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Medicare often falls short when it comes to covering certain expenses. Here are some ways to plan ahead.
CONSIDER THESE FACTS: People turning 65 today have almost a 70% chance of needing some type of long-term care.1 And Medicare generally doesn’t cover the cost of that care.
Under the Chronic Care Act, approved by Congress in 2018, Medicare Advantage plans, purchased at extra cost, may now pay for certain home-care services. But Medicare itself offers very limited coverage for nursing home and home health services, and that coverage is subject to strict rules.
So what are your options as you begin to think ahead to how you’ll pay for the care you or your family might need? “Hoping that you’ll stay healthy isn’t enough,” says Joe Tantillo, director, Retirement and Personal Wealth Solutions at Bank of America. He recommends putting together a plan for covering future medical costs using a combination of the suggestions below.
Creating a portfolio of conservative, liquid assets for the specific purpose of funding long-term-care needs is one choice to consider. Those assets could be placed in a revocable trust designated for your future care, says Tantillo. Or they could be invested in a health savings account (HSA). But relying on self-funding as the exclusive means of covering long-term-care costs has its risks. “Your expenses may exceed the amount you’ve set aside and then deplete the assets you’ve designated for other goals or for heirs,” he says. “Then, again, if you set aside enough funds for a worst-case medical or disability scenario, you may be tying up assets that could otherwise be invested and growing.” Tantillo suggests bolstering that safety net with some sort of insurance.
"If you set aside enough funds for a worst-case medical or disability scenario, you may be tying up assets that could otherwise be invested and growing."
— Joe Tantillo,
Director, Retirement and Personal Wealth Solutions, Bank of America
“You’ve got several approaches to consider here,” he says. Traditional long-term-care insurance policies provide the most robust benefits, but insurers have had poor experience with these products, which has resulted in significant premium increases, even on existing policies. Those premiums can, however, be paid for with money drawn from a health savings account, which you can fund with pre-tax dollars, notes Tantillo.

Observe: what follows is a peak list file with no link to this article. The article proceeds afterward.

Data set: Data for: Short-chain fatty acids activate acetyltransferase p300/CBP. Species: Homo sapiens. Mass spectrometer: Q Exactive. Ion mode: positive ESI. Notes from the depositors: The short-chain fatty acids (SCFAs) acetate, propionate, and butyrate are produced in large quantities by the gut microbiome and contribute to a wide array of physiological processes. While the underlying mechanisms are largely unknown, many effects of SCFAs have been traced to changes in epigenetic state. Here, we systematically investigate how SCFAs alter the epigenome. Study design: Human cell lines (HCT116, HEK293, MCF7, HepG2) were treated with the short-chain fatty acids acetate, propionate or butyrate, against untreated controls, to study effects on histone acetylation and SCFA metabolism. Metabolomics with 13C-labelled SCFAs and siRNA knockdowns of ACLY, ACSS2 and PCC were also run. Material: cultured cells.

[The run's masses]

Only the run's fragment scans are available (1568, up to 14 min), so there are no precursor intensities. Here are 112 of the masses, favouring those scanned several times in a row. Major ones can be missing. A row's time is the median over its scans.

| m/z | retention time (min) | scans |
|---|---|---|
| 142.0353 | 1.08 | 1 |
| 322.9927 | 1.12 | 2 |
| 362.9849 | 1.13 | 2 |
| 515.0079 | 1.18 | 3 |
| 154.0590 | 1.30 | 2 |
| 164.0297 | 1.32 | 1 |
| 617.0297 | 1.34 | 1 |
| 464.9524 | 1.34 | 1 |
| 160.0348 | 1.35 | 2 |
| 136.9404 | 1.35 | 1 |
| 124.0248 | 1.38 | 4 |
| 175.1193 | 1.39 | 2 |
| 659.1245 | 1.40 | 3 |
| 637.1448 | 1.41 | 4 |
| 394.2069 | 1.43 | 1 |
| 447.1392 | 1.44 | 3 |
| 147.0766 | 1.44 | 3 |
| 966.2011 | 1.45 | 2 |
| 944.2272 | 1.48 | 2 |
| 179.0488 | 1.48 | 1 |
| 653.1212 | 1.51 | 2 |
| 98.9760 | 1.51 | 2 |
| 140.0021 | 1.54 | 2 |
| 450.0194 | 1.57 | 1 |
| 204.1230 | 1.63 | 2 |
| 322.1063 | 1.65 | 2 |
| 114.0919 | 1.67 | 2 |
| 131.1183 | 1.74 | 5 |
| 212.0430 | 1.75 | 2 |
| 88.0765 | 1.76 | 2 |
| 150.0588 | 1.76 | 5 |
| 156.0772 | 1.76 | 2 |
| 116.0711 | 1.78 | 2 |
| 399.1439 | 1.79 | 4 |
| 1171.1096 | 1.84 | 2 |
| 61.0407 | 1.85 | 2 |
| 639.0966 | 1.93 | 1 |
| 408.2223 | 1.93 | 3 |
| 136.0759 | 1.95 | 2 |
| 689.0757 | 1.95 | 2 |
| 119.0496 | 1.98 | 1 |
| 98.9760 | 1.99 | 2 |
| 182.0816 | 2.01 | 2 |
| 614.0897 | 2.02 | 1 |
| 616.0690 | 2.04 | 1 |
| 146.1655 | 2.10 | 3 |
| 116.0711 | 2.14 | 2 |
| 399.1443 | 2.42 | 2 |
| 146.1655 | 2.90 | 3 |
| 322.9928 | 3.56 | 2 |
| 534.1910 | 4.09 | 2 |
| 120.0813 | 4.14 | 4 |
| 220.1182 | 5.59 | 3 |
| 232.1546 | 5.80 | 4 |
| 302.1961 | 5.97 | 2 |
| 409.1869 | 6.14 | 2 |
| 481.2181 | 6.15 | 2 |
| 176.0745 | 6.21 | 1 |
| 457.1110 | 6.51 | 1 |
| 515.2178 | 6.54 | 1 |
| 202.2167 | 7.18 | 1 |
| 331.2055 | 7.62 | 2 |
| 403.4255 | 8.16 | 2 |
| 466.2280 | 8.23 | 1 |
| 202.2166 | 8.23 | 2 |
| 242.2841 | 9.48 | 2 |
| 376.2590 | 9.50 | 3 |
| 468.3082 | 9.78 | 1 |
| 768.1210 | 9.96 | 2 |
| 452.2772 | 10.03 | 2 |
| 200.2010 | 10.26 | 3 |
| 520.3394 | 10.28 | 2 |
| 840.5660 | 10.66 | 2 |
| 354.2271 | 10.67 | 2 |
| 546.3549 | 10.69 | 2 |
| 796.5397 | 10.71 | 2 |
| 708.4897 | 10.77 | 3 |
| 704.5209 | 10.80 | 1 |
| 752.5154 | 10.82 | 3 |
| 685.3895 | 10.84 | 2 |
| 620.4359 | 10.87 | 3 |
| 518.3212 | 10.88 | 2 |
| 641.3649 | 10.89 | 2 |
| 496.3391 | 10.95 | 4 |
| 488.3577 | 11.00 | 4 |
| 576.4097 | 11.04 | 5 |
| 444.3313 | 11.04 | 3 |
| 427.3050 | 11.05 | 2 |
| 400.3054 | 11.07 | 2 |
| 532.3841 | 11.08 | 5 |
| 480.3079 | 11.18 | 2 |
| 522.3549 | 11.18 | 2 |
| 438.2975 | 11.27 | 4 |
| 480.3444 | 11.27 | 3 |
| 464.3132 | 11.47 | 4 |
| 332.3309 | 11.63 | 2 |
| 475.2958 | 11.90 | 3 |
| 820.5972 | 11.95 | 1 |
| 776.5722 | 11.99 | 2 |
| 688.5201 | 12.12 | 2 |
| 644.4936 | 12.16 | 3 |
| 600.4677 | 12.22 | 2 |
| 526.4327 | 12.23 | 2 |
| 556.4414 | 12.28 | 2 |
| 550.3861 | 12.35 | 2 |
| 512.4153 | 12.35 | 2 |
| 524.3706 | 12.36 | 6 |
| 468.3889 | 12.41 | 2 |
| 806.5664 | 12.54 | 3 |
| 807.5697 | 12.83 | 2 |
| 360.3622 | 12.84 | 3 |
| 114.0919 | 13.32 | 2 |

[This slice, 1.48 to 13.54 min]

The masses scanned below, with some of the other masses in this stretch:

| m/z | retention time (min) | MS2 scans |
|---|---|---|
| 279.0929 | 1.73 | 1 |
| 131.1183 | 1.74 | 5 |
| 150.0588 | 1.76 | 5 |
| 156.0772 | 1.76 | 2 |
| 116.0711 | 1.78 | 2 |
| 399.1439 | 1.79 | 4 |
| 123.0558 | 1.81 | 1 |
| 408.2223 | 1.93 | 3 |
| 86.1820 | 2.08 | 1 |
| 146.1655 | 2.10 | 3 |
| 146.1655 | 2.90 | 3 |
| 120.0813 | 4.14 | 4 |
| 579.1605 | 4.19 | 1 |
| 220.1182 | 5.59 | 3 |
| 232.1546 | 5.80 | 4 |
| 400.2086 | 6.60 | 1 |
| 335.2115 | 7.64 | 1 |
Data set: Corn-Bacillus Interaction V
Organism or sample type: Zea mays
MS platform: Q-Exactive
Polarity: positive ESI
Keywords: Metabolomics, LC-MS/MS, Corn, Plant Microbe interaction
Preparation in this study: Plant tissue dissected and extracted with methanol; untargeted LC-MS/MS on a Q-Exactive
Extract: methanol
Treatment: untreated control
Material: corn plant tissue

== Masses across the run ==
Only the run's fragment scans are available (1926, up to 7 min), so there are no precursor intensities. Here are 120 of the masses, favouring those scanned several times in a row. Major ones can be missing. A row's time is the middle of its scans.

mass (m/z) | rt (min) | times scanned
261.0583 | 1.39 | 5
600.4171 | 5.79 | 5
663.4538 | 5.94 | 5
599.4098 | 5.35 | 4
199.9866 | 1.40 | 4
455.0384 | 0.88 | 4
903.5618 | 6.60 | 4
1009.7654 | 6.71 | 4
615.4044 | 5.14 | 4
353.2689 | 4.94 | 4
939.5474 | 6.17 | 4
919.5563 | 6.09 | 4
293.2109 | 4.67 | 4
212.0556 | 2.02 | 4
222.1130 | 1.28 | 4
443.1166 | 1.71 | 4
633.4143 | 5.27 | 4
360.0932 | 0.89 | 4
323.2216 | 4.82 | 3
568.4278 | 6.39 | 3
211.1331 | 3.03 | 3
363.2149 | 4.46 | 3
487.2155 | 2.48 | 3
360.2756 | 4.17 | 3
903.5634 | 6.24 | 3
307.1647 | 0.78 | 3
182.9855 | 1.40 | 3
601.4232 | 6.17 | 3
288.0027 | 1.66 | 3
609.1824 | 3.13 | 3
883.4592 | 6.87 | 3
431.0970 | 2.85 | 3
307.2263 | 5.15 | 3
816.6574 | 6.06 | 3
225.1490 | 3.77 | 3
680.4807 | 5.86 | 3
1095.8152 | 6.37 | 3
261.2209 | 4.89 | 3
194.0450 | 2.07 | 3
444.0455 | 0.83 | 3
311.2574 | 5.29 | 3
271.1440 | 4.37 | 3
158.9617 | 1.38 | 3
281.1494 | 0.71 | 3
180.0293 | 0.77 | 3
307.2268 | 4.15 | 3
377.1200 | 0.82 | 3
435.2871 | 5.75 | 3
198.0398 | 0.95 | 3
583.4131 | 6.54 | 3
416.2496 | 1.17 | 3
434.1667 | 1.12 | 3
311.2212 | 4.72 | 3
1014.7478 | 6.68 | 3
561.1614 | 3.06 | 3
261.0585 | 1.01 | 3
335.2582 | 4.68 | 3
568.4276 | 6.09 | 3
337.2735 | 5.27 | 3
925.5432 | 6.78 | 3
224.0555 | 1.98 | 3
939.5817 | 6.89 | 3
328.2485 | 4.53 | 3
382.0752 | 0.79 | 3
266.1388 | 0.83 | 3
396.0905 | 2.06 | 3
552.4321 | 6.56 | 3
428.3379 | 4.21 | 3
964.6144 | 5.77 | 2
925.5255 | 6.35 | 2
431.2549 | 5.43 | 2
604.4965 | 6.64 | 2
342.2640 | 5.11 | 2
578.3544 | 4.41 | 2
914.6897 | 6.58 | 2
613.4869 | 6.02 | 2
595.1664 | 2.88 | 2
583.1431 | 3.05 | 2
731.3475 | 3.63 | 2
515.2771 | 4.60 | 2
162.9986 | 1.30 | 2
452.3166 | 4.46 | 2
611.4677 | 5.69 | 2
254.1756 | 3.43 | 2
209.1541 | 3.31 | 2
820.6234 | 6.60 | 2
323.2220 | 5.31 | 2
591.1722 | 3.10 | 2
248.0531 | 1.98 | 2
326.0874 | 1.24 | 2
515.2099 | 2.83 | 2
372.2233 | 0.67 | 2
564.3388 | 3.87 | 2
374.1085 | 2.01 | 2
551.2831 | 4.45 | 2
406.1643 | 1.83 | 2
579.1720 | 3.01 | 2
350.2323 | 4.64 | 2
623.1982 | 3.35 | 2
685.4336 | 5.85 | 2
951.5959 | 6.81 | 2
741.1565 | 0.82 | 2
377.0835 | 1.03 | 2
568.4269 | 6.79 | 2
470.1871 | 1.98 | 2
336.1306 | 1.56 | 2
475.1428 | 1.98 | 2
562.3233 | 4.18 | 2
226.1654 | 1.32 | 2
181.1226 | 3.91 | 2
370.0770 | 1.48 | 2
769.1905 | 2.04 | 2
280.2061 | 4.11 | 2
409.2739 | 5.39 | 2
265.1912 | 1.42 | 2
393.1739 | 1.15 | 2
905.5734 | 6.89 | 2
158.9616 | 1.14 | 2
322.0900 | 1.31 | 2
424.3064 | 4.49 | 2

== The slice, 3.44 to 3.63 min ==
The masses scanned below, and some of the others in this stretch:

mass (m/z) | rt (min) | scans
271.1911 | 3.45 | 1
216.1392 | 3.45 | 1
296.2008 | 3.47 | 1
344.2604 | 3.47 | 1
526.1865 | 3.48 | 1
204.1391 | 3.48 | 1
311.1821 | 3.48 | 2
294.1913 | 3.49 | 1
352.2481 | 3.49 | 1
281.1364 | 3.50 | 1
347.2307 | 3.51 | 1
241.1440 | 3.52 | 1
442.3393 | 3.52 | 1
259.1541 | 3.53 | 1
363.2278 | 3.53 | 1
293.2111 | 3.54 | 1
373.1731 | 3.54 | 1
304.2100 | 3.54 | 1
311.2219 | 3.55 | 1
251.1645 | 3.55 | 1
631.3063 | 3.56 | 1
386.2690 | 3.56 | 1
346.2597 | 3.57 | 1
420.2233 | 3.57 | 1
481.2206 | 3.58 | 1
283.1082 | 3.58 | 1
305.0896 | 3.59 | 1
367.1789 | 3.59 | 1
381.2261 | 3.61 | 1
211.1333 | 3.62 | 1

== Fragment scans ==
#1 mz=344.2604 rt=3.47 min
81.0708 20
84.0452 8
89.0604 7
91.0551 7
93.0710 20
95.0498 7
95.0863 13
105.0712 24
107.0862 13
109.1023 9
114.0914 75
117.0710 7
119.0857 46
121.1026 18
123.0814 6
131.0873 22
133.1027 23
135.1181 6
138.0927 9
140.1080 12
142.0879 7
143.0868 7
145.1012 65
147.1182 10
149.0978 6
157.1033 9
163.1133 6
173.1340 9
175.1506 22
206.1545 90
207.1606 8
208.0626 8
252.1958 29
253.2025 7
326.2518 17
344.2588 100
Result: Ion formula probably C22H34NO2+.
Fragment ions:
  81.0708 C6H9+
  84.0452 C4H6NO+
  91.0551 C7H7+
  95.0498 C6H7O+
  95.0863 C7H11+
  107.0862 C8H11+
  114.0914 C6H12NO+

But what if you purchase a long-term-care policy and end up not needing care? In that case, you’d forfeit the money you paid out in premiums. For that reason, you might consider hybrid life insurance with a long-term-care benefits rider. If you use only a portion or none of the long-term-care benefits, your heirs will receive an income-tax-free death benefit from the balance of the policy. Or you might explore permanent life insurance with a long-term-care or chronic-illness benefits rider. This option could be a good fit if your primary goal is to provide a death benefit for your heirs, but you also want the option of tapping into the policy’s death benefit early in the event that you need it to supplement your health-care costs.
“Your financial advisor can help you decide how to put together a long-term-care funding strategy that’s right for you—one that’s based on your age, your family’s medical history and the resources you have available to you,” says Tantillo. “Whatever option you choose, you’ll feel better that you’ve done something to prepare.”
This material should be regarded as general or educational information on Healthcare/Medicare considerations and is not intended to provide specific healthcare/Medicare advice. If you have questions regarding your particular situation, please contact your legal or tax advisor.
Long-term care insurance coverage contains benefits, exclusions, limitations, eligibility requirements and specific terms and conditions under which the insurance coverage may be continued in force or discontinued. Not all insurance policies and types of coverage may be available in your state.
All guarantees and benefits of the insurance policy are backed by the claims-paying ability of the issuing insurance company. They are not obligations of, nor backed by, Merrill or its affiliates, nor do Merrill or its affiliates make any representations or guarantees regarding the claims-paying ability of the issuing insurance company.